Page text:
Melvin Van Peebles (August 21, 1932 - September 21, 2021)
By Douglas Martin • Sept. 22, 2021 • The New York Times
The filmmaker, author and actor Melvin Van Peebles in his apartment in Manhattan in 2010.
Melvin Van Peebles, the filmmaker praised as the godfather of modern Black cinema and a trailblazer in American independent movies, died on Tuesday at his home in Manhattan. He was 89.
His death was announced by his son Mario Van Peebles, the actor and director.
A Renaissance man whose work spanned books, theater and music, Mr. Van Peebles is best known for his third feature film, “Sweet Sweetback’s Baadasssss Song,” which drew mixed reviews when it was released in 1971, ignited intense debate and became a national hit. The hero, Sweetback, starred in a sex show at a brothel, and the movie sizzled with explosive violence, explicit sex and righteous antagonism toward the white power structure. It was dedicated to “all the Black brothers and sisters who have had enough of The Man.”
Mr. Van Peebles’s fiercely independent legacy can be seen in some of the most notable Black films of the past half-century, from Spike Lee’s “She’s Gotta Have It” (1986) to Barry Jenkins’s “Moonlight” (2016). His death arrives at a moment when Black storytelling has belatedly become ascendant in Hollywood.
“I didn’t even know I had a legacy,” he told The New York Times in 2010, when asked about his reputation and influence. “I do what I want to do.”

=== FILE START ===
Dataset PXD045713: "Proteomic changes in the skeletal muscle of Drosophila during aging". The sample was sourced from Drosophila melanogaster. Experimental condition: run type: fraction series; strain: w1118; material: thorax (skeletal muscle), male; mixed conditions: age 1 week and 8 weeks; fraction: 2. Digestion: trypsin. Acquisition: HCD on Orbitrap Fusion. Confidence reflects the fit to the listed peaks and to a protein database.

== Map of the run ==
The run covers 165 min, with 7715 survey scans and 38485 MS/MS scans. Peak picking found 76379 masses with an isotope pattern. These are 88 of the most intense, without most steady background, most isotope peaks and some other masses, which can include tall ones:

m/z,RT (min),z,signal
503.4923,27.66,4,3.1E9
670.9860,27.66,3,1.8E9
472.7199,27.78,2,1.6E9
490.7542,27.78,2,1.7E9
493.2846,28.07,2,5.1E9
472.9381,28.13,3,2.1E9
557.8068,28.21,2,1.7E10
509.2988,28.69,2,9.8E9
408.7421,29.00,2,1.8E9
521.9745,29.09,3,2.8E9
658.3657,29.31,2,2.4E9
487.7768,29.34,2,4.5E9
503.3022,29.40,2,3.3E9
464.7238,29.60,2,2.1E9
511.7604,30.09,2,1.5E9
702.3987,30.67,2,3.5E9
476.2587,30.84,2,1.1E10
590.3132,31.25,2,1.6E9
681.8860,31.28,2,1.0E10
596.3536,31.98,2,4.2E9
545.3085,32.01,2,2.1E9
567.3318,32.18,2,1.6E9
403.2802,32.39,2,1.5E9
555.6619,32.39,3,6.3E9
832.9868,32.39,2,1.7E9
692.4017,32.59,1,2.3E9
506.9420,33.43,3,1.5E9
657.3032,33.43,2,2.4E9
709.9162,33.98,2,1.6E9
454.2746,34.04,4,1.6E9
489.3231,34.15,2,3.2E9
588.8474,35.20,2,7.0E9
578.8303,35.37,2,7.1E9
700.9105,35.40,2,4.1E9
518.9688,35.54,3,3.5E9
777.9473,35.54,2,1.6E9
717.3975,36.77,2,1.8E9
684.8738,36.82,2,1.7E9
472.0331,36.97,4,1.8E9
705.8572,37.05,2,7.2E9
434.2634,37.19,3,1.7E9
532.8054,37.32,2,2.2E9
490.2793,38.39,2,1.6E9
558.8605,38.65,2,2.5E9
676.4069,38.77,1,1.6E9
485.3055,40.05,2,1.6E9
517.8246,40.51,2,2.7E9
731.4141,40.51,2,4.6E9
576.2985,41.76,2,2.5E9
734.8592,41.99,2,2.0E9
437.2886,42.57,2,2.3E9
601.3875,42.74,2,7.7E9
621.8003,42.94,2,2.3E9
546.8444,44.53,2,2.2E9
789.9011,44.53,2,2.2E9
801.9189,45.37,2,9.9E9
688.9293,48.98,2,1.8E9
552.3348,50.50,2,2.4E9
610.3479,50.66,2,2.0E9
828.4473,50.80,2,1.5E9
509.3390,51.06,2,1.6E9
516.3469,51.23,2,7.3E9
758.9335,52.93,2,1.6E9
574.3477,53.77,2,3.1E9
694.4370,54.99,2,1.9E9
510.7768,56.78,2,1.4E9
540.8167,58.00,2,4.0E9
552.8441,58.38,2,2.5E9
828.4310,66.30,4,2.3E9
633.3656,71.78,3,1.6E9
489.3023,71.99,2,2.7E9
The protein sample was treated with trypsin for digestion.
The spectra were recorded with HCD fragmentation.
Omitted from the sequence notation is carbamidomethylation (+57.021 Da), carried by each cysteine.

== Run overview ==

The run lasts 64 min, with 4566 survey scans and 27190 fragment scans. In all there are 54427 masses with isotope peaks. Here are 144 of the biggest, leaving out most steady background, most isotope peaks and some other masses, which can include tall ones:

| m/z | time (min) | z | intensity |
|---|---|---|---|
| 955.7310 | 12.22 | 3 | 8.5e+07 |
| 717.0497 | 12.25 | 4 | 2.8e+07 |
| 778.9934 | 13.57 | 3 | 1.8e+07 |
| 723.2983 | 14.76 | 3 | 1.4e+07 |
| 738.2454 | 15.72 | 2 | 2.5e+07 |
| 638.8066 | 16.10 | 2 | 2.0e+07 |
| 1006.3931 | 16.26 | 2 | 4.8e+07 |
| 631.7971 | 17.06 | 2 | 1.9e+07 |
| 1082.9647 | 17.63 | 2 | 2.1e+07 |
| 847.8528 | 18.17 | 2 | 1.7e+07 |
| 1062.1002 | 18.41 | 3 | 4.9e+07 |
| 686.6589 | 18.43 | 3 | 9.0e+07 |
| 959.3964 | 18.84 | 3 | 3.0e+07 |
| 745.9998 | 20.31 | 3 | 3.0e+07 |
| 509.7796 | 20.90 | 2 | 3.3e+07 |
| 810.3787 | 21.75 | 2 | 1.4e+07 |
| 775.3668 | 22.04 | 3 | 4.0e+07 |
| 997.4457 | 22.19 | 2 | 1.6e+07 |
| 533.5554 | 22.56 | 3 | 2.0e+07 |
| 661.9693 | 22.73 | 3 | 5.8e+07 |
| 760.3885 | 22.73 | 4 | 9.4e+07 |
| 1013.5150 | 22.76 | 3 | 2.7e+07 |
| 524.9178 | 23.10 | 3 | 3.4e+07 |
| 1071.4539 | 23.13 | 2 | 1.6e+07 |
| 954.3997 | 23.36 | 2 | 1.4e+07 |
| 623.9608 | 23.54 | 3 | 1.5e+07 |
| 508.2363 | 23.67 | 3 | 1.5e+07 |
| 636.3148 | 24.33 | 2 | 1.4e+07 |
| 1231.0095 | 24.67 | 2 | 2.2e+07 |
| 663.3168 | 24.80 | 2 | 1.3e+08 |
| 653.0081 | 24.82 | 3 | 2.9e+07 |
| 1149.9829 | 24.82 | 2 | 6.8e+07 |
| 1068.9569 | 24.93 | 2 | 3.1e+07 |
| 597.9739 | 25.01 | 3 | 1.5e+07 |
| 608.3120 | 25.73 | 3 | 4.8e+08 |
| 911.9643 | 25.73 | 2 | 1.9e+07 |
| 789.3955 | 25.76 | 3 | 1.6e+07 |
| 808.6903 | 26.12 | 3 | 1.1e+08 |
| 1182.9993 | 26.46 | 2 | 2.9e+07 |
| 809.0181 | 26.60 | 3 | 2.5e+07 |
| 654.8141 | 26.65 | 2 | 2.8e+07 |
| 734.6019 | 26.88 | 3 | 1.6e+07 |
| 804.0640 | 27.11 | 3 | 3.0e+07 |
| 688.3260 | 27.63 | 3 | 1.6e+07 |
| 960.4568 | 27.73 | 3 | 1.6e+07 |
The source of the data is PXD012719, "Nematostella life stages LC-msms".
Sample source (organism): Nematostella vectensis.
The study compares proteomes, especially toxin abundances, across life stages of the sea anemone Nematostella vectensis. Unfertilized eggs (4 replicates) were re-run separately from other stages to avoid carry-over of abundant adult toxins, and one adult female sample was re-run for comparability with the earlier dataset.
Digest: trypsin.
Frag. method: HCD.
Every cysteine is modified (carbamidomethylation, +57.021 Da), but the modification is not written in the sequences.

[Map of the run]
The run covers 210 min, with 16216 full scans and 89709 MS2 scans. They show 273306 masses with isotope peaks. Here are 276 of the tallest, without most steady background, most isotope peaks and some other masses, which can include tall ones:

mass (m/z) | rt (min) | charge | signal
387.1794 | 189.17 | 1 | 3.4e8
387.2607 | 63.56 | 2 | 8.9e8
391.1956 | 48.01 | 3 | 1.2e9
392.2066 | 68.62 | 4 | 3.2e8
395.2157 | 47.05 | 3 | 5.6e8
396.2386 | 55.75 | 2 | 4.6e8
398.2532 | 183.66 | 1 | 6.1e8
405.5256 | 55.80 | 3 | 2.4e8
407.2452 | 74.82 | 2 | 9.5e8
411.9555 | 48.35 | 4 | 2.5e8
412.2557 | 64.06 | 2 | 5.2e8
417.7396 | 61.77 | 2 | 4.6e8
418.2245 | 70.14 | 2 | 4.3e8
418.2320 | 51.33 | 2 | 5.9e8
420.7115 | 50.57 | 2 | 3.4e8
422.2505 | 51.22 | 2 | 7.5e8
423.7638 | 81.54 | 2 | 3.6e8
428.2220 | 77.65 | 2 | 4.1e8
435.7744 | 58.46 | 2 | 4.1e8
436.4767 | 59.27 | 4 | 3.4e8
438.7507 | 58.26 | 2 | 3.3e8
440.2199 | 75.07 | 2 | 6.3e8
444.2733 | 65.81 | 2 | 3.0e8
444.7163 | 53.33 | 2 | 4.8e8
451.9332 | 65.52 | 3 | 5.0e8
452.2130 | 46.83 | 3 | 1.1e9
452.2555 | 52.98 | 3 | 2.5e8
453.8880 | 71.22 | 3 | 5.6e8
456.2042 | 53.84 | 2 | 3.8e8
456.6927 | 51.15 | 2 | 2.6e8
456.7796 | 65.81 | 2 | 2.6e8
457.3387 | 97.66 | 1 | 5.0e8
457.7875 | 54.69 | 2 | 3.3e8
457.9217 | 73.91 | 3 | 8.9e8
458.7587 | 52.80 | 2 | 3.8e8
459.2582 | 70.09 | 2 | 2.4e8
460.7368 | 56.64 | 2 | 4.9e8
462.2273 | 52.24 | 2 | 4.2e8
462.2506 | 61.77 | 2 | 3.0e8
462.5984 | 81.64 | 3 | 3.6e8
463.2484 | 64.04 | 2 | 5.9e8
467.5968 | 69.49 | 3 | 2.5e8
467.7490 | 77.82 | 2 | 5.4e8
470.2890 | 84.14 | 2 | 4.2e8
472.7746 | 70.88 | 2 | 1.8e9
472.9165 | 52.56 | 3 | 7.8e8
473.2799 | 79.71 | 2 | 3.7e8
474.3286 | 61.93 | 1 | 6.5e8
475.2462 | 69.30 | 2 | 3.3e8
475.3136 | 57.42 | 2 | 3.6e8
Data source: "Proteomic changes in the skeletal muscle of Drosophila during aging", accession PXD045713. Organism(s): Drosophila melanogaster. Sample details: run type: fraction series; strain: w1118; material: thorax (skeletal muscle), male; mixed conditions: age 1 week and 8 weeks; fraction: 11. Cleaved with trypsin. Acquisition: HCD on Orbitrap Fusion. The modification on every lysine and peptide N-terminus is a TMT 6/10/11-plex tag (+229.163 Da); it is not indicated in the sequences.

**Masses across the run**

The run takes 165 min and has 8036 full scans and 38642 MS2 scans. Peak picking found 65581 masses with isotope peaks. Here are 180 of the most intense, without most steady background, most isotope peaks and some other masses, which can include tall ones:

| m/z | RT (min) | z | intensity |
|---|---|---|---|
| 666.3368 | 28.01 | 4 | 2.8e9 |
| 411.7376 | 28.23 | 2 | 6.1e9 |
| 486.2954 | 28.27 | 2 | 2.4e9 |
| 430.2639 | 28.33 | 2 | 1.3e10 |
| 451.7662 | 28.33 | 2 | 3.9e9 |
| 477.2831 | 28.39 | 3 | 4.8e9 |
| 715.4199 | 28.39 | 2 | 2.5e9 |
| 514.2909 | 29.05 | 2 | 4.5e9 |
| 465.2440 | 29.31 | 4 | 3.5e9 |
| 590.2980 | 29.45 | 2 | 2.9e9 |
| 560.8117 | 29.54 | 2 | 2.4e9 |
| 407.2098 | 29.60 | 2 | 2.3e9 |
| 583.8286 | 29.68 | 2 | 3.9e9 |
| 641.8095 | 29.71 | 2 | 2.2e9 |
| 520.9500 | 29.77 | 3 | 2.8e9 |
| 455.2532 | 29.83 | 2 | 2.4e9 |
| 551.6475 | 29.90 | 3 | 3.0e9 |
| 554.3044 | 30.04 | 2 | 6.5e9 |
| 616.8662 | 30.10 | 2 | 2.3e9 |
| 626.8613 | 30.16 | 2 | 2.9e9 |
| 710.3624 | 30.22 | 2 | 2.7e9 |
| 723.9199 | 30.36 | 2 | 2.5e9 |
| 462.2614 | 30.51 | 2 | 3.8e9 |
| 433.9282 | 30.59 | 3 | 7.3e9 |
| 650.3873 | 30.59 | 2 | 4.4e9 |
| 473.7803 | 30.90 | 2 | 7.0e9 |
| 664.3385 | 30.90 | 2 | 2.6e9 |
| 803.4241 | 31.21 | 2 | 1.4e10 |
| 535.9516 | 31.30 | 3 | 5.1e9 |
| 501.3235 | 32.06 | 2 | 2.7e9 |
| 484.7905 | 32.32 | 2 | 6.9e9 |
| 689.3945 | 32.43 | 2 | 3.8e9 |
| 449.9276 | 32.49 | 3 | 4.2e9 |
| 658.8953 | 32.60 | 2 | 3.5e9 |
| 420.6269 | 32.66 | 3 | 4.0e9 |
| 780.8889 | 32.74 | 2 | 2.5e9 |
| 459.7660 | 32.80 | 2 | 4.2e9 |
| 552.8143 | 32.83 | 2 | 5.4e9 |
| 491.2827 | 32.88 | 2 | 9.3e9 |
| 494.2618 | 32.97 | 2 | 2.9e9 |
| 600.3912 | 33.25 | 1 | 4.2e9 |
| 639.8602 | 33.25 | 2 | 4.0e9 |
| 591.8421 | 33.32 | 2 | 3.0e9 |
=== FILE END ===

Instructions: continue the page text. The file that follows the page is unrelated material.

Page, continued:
Not only did Mr. Van Peebles write, direct and score “Sweet Sweetback’s” and play the lead role; he also raised the money to produce it. The film demonstrated that a Black director could convey a highly personal vision to a broad audience. “For the first time in cinematic history in America, a movie speaks out of an undeniable Black consciousness,” Sam Washington wrote in The Chicago Sun-Times.
In addition to making movies, Mr. Van Peebles published novels, in French as well as in English; wrote two Broadway musicals and produced them simultaneously; and wrote and performed spoken-word albums that many have called forebears of rap.
Over the course of his life he was also a cable-car driver in San Francisco, a portrait painter in Mexico City, a street performer in Paris, a stock options trader in New York, the navigator of an Air Force bomber, a postal worker, a visual artist and, by his own account, a very successful gigolo.
Mr. Van Peebles grandly called himself “the Rosa Parks of Black cinema.” Along with Gordon Parks, whose 1971 film “Shaft” lionized a streetwise Black detective, he was among the first Black filmmakers to reach a wide general audience.
“Sweetback,” “Shaft” and numerous knockoffs released throughout the 1970s were a response to a new militancy among young urban Black people. The movies’ casts were mainly Black, and the music was mainly funk and soul. Racial put-downs of whites were common, as were sex, violence and critiques of capitalism and police brutality. Many displayed a slick coolness. Some romanticized outlaws.
You can take a black guy to Nashville from right out of the cotton fields with bib overalls, and they will call him R&B. You can take a white guy in a pin-stripe suit who’s never seen a cotton field, and they will call him country. ~ O. B. McClinton